Once a Caribbean Success Story, Trinidad and Tobago Faces an Uncertain Future

Once a Caribbean Success Story, Trinidad and Tobago Faces an Uncertain Future
A refinery of the state-owned oil company Petrotrin in Pointe-a-Pierre, Trinidad and Tobago, Sept. 5, 2005 (AP photo by Shirley Bahadur).

Resource booms and busts are a sad reality for most commodity-based developing countries, and Trinidad and Tobago is no exception. While by far the wealthiest of the Caribbean economies, thanks to its oil and gas resources, the country is currently mired in a severe recession after the collapse of world oil prices beginning in 2014. The economy contracted by 1 percent that year, followed by further declines of 2.1 percent in 2015 and 2.8 percent in 2016, according to data from the International Monetary Fund.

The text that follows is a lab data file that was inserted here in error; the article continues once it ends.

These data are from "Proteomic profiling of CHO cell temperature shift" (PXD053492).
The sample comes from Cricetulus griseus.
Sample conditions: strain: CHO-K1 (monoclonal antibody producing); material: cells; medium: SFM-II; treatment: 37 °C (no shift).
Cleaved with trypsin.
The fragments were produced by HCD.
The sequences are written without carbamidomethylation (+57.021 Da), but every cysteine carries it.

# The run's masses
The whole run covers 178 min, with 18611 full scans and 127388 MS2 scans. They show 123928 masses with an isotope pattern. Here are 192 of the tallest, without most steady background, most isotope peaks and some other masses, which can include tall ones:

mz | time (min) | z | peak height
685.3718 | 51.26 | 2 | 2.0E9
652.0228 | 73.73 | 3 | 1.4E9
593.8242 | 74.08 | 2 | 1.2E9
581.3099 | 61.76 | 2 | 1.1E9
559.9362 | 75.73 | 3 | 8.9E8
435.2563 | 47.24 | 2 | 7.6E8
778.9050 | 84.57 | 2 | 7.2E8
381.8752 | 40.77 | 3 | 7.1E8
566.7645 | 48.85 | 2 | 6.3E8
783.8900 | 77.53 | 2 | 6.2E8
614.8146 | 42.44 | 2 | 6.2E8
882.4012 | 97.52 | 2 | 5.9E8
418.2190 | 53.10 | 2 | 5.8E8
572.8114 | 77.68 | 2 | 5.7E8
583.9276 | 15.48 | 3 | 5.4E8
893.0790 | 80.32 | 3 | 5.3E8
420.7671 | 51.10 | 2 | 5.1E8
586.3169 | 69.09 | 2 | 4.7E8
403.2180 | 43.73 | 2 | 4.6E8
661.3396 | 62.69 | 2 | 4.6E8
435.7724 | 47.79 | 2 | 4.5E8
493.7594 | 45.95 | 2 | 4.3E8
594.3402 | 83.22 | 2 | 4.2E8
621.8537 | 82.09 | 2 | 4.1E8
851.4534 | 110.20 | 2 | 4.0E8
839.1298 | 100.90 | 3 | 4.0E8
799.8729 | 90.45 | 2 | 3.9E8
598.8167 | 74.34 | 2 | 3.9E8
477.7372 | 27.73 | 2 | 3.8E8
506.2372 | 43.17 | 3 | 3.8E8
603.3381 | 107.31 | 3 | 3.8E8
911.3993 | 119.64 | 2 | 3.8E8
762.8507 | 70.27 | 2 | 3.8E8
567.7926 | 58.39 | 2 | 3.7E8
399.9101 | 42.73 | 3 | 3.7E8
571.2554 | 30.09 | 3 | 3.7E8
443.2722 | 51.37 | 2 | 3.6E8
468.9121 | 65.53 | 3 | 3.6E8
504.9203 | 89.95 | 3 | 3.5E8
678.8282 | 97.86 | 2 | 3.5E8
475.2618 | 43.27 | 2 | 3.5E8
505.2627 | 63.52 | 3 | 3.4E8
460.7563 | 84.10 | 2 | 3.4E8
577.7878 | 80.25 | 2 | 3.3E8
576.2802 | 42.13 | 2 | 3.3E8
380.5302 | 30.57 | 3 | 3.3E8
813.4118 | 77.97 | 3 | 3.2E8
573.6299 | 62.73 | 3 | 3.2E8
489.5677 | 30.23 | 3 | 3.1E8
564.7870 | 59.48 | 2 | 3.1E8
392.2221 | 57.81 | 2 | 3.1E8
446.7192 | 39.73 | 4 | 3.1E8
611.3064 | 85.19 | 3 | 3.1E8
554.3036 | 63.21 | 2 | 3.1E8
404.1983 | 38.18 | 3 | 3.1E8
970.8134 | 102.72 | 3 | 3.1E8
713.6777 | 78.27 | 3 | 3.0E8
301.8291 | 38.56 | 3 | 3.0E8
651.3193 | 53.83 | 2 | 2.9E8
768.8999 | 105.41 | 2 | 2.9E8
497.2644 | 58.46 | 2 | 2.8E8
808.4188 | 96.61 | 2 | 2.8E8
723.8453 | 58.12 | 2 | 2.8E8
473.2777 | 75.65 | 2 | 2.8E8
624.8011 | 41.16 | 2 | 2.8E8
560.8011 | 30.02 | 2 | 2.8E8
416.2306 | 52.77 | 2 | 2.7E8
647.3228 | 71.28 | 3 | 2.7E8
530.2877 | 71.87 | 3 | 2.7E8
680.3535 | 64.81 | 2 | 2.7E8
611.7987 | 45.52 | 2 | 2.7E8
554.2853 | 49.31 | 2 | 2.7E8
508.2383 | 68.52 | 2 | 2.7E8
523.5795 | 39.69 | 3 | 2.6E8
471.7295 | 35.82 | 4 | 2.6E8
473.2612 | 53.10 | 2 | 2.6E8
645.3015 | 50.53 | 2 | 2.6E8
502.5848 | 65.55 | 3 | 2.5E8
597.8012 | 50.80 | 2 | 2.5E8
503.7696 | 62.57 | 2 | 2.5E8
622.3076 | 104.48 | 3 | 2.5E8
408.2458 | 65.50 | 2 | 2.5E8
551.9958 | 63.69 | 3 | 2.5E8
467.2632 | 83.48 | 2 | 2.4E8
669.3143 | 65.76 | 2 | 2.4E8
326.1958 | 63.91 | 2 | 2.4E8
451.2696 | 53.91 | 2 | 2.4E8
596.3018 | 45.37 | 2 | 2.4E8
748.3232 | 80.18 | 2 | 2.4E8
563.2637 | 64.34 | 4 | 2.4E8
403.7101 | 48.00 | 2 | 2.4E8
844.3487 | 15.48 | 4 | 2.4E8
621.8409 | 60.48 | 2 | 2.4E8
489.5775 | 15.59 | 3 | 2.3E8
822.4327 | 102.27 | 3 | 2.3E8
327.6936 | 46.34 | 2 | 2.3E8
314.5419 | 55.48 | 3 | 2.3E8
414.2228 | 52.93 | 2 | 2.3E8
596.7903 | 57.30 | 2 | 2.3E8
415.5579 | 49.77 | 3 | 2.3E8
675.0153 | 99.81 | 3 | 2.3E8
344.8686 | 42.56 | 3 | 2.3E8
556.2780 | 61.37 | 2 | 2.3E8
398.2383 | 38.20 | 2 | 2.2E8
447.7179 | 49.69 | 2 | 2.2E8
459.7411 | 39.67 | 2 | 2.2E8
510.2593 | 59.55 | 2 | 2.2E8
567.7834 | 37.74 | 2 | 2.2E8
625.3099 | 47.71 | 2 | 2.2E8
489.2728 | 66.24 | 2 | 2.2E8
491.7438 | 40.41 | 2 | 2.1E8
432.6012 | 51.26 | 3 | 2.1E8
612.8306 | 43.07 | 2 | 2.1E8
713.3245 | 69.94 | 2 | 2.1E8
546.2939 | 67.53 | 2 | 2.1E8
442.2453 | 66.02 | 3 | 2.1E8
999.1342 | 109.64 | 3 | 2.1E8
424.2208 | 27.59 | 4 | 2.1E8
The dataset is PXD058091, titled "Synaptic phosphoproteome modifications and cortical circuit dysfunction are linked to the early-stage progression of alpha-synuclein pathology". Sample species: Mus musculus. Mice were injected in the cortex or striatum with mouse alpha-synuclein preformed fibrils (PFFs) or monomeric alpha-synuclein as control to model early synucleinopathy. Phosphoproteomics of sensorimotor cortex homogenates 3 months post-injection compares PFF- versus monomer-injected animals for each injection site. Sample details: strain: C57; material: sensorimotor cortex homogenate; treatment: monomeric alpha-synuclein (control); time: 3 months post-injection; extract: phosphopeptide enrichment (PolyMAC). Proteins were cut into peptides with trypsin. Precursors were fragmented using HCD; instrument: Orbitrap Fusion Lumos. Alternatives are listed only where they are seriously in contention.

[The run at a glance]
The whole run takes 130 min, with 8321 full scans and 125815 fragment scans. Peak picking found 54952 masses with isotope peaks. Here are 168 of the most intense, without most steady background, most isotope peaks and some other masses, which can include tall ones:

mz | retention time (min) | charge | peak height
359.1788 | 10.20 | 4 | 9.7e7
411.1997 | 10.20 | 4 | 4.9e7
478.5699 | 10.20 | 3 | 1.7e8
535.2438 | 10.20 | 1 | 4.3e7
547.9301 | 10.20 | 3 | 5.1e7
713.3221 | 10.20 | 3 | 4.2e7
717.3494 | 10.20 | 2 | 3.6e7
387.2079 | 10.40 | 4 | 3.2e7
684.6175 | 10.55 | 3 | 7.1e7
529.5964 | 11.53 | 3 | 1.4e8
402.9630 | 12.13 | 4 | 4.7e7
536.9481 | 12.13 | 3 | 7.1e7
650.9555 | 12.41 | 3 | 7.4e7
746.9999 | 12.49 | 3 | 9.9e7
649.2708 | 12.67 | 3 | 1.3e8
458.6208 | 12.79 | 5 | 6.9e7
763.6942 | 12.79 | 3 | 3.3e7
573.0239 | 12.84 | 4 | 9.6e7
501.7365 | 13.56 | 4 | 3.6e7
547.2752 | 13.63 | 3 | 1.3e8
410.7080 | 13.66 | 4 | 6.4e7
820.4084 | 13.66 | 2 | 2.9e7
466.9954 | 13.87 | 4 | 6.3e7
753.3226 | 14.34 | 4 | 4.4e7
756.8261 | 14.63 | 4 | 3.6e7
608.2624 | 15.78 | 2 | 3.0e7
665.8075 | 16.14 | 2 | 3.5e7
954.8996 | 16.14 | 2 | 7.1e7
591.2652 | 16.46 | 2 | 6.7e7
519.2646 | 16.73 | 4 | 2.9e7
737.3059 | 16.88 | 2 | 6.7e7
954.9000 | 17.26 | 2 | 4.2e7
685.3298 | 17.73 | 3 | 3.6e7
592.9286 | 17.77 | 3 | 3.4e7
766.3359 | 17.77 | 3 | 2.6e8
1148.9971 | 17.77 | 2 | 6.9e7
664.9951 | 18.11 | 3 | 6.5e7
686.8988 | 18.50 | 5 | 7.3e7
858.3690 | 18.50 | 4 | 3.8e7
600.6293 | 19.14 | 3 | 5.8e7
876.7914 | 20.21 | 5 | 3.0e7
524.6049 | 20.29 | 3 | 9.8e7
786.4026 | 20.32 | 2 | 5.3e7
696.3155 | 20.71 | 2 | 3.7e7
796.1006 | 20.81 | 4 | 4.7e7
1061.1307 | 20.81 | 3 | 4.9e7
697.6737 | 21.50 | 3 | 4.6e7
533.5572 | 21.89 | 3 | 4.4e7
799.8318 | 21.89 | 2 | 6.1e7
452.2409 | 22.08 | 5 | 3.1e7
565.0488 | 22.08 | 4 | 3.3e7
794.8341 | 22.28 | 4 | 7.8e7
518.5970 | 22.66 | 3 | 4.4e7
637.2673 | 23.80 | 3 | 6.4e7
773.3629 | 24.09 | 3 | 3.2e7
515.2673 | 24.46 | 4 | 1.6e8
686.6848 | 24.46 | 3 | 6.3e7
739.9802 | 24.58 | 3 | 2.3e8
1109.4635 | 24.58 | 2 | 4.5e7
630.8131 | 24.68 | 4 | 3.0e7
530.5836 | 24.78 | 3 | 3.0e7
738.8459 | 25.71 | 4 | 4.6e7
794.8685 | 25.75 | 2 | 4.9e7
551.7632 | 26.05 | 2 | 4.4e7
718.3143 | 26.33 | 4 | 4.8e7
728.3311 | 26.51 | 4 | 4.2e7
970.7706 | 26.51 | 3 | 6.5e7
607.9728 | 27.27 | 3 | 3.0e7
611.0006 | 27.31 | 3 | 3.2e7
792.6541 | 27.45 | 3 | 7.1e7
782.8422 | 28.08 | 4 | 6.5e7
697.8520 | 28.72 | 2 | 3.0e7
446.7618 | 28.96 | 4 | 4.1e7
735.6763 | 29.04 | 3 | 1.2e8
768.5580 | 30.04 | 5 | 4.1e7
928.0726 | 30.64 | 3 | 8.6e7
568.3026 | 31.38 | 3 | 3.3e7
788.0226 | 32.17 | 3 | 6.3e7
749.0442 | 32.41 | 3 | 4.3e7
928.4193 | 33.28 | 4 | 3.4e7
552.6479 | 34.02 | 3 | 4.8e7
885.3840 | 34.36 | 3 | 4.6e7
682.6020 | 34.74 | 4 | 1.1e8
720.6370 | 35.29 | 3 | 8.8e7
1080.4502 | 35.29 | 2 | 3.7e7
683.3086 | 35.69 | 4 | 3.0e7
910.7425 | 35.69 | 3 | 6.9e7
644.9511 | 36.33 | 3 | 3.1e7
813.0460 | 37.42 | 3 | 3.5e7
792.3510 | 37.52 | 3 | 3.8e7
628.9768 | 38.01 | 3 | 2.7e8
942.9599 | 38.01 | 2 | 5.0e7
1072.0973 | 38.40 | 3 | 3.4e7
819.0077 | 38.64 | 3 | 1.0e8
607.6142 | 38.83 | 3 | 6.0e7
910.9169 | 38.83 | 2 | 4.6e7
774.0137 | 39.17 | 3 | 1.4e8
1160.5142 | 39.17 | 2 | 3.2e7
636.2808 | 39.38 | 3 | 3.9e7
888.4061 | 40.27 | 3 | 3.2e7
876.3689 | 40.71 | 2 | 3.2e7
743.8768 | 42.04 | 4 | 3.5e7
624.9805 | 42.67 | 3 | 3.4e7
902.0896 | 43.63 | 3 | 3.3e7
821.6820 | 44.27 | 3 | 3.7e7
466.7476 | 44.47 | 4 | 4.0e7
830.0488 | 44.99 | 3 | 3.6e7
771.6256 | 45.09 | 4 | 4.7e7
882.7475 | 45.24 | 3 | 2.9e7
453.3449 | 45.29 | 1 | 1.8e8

Oil and gas, which make up about 40 percent of gross domestic product and 80 percent of exports, have provided the islands with one of the highest per capita incomes in Latin America. But the current trends are worrying. Trinidad and Tobago’s economy went through a similar, but more severe, contraction following the oil price collapse in the 1980s. From 1983 to 1989, economic activity fell by an average rate of 4.7 percent per year. Still, the country recovered with the oil markets, and annual growth averaged 3.9 percent in the 1990s.

Higher oil prices buoyed Trinidad and Tobago’s economy during the 2000s, when growth averaged 6.5 percent a year, in spite of the international financial crisis. Most forecasts see oil prices recovering at some point, although they are unlikely to reach pre-2014 levels of slightly over $100 per barrel anytime soon. How much hope does the oil market hold out for Trinidad and Tobago?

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